New Treatment Landscape in MS — Preventing Long Term Disability Through High Efficacy Treatments in Early MS - Episode 13

Consensus Guidelines for MS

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Thomas Leist, MD and Darin Okuda, MD describe the current landscape of disease guidelines and algorithms in MS treatment.

Neil Minkoff, MD: In many of the other disease states, or in disease states where there are complicated medical regimens, whether it’s rheumatoid arthritis and the use of TNF [tumor necrosis factor] inhibitors or IL [interleukin] agents, or even building up to what’s the appropriate time to do a clot buster vs a catheterization, there are some reasonably well-defined guidelines for community physicians, emergency department doctors, and payers to refer to in order to help understand the standard of care. We keep not having something to respond to here. I’m wondering why that is and what the barriers are to creating a guideline here that doesn’t exist in other forms of medicine to help us guide those decisions, because the guidelines do help open up coverage.

Thomas Leist, MD: I may jump in over here. I challenge you a little on that particular point. If you look at it, it says if a patient has a new lesion on a traditional MRI—and we can all agree that the traditional MRIs show us only part of the disease because MS [multiple sclerosis] also affects the brain matter, which we don’t see on traditional MRIs—then we should have a discussion with this patient regarding switching medication. It’s imperfect, but we have some of these guidelines. For me, the switching of medication means another mode of action—not the favorite flavor of an interferon du jour when the patient has been on another interferon beforehand, but a true switch of medication.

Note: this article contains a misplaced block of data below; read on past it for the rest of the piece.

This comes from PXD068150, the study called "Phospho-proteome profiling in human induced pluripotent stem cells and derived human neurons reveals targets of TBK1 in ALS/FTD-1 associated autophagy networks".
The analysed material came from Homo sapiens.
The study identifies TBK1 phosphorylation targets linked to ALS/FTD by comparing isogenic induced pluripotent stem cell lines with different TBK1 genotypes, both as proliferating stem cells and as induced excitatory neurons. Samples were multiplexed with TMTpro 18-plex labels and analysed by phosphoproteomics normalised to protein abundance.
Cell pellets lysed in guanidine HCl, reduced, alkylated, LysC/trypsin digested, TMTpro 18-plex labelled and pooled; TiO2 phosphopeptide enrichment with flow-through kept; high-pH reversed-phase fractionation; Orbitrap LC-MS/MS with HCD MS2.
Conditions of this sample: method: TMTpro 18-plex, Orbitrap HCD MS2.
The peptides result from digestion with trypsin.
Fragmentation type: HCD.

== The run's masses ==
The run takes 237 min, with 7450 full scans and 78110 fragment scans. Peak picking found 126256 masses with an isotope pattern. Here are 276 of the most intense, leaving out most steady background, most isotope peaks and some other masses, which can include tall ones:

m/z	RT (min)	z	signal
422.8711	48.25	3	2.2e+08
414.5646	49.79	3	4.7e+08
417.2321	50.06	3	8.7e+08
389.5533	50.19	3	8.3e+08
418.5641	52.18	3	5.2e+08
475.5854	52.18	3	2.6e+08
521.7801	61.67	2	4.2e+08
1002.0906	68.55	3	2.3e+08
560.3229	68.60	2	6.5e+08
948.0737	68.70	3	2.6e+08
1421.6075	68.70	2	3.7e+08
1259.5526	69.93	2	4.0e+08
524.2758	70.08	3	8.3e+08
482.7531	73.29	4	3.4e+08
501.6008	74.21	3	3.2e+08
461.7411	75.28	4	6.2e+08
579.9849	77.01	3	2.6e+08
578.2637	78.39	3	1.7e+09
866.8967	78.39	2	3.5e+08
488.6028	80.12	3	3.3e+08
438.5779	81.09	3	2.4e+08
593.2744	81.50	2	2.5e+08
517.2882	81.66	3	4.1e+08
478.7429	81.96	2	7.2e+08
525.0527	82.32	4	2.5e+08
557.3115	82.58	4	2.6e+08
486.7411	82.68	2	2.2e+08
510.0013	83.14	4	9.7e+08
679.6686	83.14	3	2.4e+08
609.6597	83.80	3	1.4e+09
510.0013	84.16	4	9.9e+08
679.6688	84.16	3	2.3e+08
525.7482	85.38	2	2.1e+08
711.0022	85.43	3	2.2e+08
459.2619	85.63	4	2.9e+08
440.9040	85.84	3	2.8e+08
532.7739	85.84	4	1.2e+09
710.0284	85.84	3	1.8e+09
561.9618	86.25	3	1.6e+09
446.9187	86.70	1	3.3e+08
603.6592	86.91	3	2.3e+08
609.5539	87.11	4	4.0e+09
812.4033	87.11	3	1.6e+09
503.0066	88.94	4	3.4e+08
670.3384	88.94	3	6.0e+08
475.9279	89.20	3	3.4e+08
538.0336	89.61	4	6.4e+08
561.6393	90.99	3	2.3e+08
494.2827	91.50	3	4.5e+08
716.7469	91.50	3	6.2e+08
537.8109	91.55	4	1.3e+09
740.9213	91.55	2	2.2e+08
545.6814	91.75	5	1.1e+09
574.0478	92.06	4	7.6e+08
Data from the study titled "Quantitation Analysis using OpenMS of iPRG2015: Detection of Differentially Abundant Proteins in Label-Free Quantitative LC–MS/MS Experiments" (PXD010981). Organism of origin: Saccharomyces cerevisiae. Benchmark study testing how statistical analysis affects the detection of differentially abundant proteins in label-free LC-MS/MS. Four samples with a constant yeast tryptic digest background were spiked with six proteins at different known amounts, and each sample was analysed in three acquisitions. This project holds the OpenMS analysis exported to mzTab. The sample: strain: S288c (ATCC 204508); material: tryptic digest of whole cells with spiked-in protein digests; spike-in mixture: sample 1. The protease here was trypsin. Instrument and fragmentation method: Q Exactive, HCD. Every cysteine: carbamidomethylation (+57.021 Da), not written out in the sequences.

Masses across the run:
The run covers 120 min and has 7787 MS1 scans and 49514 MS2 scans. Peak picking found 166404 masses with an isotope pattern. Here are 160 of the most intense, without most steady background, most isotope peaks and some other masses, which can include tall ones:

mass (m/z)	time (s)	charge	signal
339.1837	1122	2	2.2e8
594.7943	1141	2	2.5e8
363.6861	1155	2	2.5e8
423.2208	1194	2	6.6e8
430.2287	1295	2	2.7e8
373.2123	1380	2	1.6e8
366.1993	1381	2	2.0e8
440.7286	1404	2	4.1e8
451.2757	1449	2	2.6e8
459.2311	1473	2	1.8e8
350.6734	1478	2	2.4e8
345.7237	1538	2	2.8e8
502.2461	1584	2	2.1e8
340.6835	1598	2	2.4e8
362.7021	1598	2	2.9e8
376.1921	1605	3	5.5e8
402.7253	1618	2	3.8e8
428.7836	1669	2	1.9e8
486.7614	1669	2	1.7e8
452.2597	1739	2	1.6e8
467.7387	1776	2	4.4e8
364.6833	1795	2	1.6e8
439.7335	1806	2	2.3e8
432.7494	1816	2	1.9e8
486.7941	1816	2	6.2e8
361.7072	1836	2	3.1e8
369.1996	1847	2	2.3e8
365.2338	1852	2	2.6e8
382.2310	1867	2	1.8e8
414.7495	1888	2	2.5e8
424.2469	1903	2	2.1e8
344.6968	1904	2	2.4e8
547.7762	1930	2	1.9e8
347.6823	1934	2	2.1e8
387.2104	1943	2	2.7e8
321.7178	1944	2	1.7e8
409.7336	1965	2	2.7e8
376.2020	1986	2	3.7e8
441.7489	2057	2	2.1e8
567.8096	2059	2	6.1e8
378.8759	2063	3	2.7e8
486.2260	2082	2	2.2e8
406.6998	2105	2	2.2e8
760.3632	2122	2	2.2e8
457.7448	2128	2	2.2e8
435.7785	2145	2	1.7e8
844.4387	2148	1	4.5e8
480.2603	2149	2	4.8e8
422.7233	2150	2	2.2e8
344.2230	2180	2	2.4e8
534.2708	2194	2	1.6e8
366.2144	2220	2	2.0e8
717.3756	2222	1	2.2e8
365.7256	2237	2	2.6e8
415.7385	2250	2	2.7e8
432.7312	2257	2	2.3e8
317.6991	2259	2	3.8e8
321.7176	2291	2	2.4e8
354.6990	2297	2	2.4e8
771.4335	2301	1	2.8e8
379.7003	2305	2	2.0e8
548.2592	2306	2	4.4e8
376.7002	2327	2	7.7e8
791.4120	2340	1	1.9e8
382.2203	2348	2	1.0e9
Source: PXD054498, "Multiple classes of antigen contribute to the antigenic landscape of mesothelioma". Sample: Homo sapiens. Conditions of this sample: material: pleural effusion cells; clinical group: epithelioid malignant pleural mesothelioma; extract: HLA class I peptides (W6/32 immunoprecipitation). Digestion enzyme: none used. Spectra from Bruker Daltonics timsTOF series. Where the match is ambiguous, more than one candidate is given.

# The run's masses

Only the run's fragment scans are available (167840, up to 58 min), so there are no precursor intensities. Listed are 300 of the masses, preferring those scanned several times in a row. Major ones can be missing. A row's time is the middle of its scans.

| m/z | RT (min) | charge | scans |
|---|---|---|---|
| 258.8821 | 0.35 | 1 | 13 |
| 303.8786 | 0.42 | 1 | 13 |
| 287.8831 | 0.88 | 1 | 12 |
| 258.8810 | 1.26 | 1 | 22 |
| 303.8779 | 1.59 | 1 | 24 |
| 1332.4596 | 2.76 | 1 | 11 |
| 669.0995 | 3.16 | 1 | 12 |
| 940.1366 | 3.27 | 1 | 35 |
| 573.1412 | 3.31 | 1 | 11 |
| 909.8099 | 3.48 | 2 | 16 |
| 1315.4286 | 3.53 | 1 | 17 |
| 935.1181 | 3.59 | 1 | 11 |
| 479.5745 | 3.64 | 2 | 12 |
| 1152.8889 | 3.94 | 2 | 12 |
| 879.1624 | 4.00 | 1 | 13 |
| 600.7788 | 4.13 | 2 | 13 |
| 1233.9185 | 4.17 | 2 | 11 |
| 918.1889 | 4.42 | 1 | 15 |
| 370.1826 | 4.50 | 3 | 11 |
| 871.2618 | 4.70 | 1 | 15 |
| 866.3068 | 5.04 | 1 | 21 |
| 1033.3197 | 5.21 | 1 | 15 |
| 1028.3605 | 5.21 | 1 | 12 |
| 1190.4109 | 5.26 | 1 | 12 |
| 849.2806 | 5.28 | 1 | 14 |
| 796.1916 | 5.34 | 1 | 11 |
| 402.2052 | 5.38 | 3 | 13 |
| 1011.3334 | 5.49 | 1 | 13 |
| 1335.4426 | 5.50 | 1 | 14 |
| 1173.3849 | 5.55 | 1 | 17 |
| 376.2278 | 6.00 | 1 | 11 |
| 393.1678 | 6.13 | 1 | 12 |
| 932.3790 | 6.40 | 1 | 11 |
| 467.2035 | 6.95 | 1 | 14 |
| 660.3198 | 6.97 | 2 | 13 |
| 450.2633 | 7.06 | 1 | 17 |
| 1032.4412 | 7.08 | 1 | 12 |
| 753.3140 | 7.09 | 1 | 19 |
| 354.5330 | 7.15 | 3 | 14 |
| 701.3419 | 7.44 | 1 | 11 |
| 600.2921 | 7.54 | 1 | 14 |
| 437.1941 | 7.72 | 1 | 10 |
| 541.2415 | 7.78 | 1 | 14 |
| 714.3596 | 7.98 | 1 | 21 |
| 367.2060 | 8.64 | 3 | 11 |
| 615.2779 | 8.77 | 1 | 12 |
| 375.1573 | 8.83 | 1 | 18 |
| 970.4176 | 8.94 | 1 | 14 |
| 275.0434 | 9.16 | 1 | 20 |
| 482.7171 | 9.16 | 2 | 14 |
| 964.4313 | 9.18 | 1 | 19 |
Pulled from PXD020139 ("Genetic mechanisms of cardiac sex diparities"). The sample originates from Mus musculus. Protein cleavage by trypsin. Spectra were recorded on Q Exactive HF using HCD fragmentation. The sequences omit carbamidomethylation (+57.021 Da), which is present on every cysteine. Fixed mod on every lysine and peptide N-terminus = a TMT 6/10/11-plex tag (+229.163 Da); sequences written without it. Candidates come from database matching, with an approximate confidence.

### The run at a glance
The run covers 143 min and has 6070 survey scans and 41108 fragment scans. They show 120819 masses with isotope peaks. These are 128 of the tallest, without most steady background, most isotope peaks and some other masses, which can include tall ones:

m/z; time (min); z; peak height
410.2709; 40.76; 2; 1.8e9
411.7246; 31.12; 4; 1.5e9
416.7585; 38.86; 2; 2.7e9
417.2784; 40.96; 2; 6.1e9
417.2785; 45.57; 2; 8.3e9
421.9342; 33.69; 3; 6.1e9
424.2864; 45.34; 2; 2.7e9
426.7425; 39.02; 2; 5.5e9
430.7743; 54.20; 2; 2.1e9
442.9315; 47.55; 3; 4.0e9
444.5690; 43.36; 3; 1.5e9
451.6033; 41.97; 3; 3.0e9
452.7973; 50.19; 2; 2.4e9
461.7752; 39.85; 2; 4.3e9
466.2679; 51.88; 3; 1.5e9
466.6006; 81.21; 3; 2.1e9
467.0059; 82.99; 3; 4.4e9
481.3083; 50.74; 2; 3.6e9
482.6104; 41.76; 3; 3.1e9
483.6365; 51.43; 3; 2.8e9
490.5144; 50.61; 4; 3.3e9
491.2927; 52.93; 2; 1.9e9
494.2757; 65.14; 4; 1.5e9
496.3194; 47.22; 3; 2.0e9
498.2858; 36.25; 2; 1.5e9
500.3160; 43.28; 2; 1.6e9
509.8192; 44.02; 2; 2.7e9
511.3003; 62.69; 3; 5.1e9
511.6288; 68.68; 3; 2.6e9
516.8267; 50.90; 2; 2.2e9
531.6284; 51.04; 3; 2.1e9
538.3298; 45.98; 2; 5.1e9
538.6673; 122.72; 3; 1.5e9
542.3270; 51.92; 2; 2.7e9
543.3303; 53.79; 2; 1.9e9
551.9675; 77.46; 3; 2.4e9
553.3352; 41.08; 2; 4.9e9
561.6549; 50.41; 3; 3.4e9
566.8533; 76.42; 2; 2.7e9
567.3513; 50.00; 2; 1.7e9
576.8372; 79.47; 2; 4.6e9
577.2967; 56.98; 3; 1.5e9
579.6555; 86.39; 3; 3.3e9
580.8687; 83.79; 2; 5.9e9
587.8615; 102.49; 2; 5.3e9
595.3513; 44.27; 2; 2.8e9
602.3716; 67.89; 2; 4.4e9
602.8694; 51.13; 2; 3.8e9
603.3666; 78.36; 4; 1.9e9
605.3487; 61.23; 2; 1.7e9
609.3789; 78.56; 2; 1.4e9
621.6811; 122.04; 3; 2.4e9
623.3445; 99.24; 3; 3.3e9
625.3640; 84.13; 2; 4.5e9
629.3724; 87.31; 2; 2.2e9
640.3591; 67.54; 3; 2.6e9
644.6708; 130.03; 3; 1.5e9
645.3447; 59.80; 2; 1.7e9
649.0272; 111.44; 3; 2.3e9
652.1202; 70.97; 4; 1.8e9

We’re also very clear that there are patients with stigmas at the initial presentations that put them at very high risk. These patients will need to have higher-efficacy medications. When you look at it in aggregate, many of these things are already there. They may not have been as clearly formulated as they could be, but they’re already present. They’re also present in the value-based care initiative, for example, from the [American] Academy of Neurology. They need to be implemented. In addition, we have more data from the large databases like MSBase or the big MS consortiums that have emerged over the years, where very valid information is present. Dr Okuda, what do you think?

Darin Okuda, MD: Neil is asking for guidelines or an algorithm, which we all hate. MS is not linear. It’s not like aggressive cancer, where you have it and then you’re dead. You treat based on probabilities and who you think is going to do poorly in the future. The complicating feature is if Tom and I see a person who’s 26 years old and has moderate disease, regardless of what we give this person, they may have progressive disease at age 45. That’s the challenge. When we start to impose treatment guidelines, whether Maria then says, “I’m going to bless 1 high efficacy, we’re going to stratify things based on efficacy so that practitioners have the choice of selecting 1 high-efficacy agent, something that’s moderate, or something that falls into a traditional injectable class therapy,” then we have abuse by physicians too. I can see people using Ocrevus for no good reason at times than to use it because their reimbursement is rich on the infusion side. We’re not exactly pure as well on the clinician side.

It gets really muddy that way. It leads to a system of confusion. Maybe it’s the right approach to tier it based on efficacy, but it’s a challenge. The problem is that everyone is an expert in our field. That’s why we don’t have guidelines. Everyone thinks they’re right. Everyone thinks they do it best, and that’s why there’s no agreement.

The other thing is that, in a condition where there’s so much heterogeneity, because you can be fine for 14 years and then get hit with something really catastrophic because of some social stressor or work or relationship, and disease can come back with a vengeance, it’s complicated. The other thing we didn’t talk about is that it’s really meaningful to not just look at therapies. Look at what happens when we take people off therapy because they get hosed by their payer. In some cases, we can have severe disease recrudescence in the cases of Gilenya and natalizumab. It’s real and it happens, and I’d think it becomes very costly for a payer in those situations.

Transcript edited for clarity.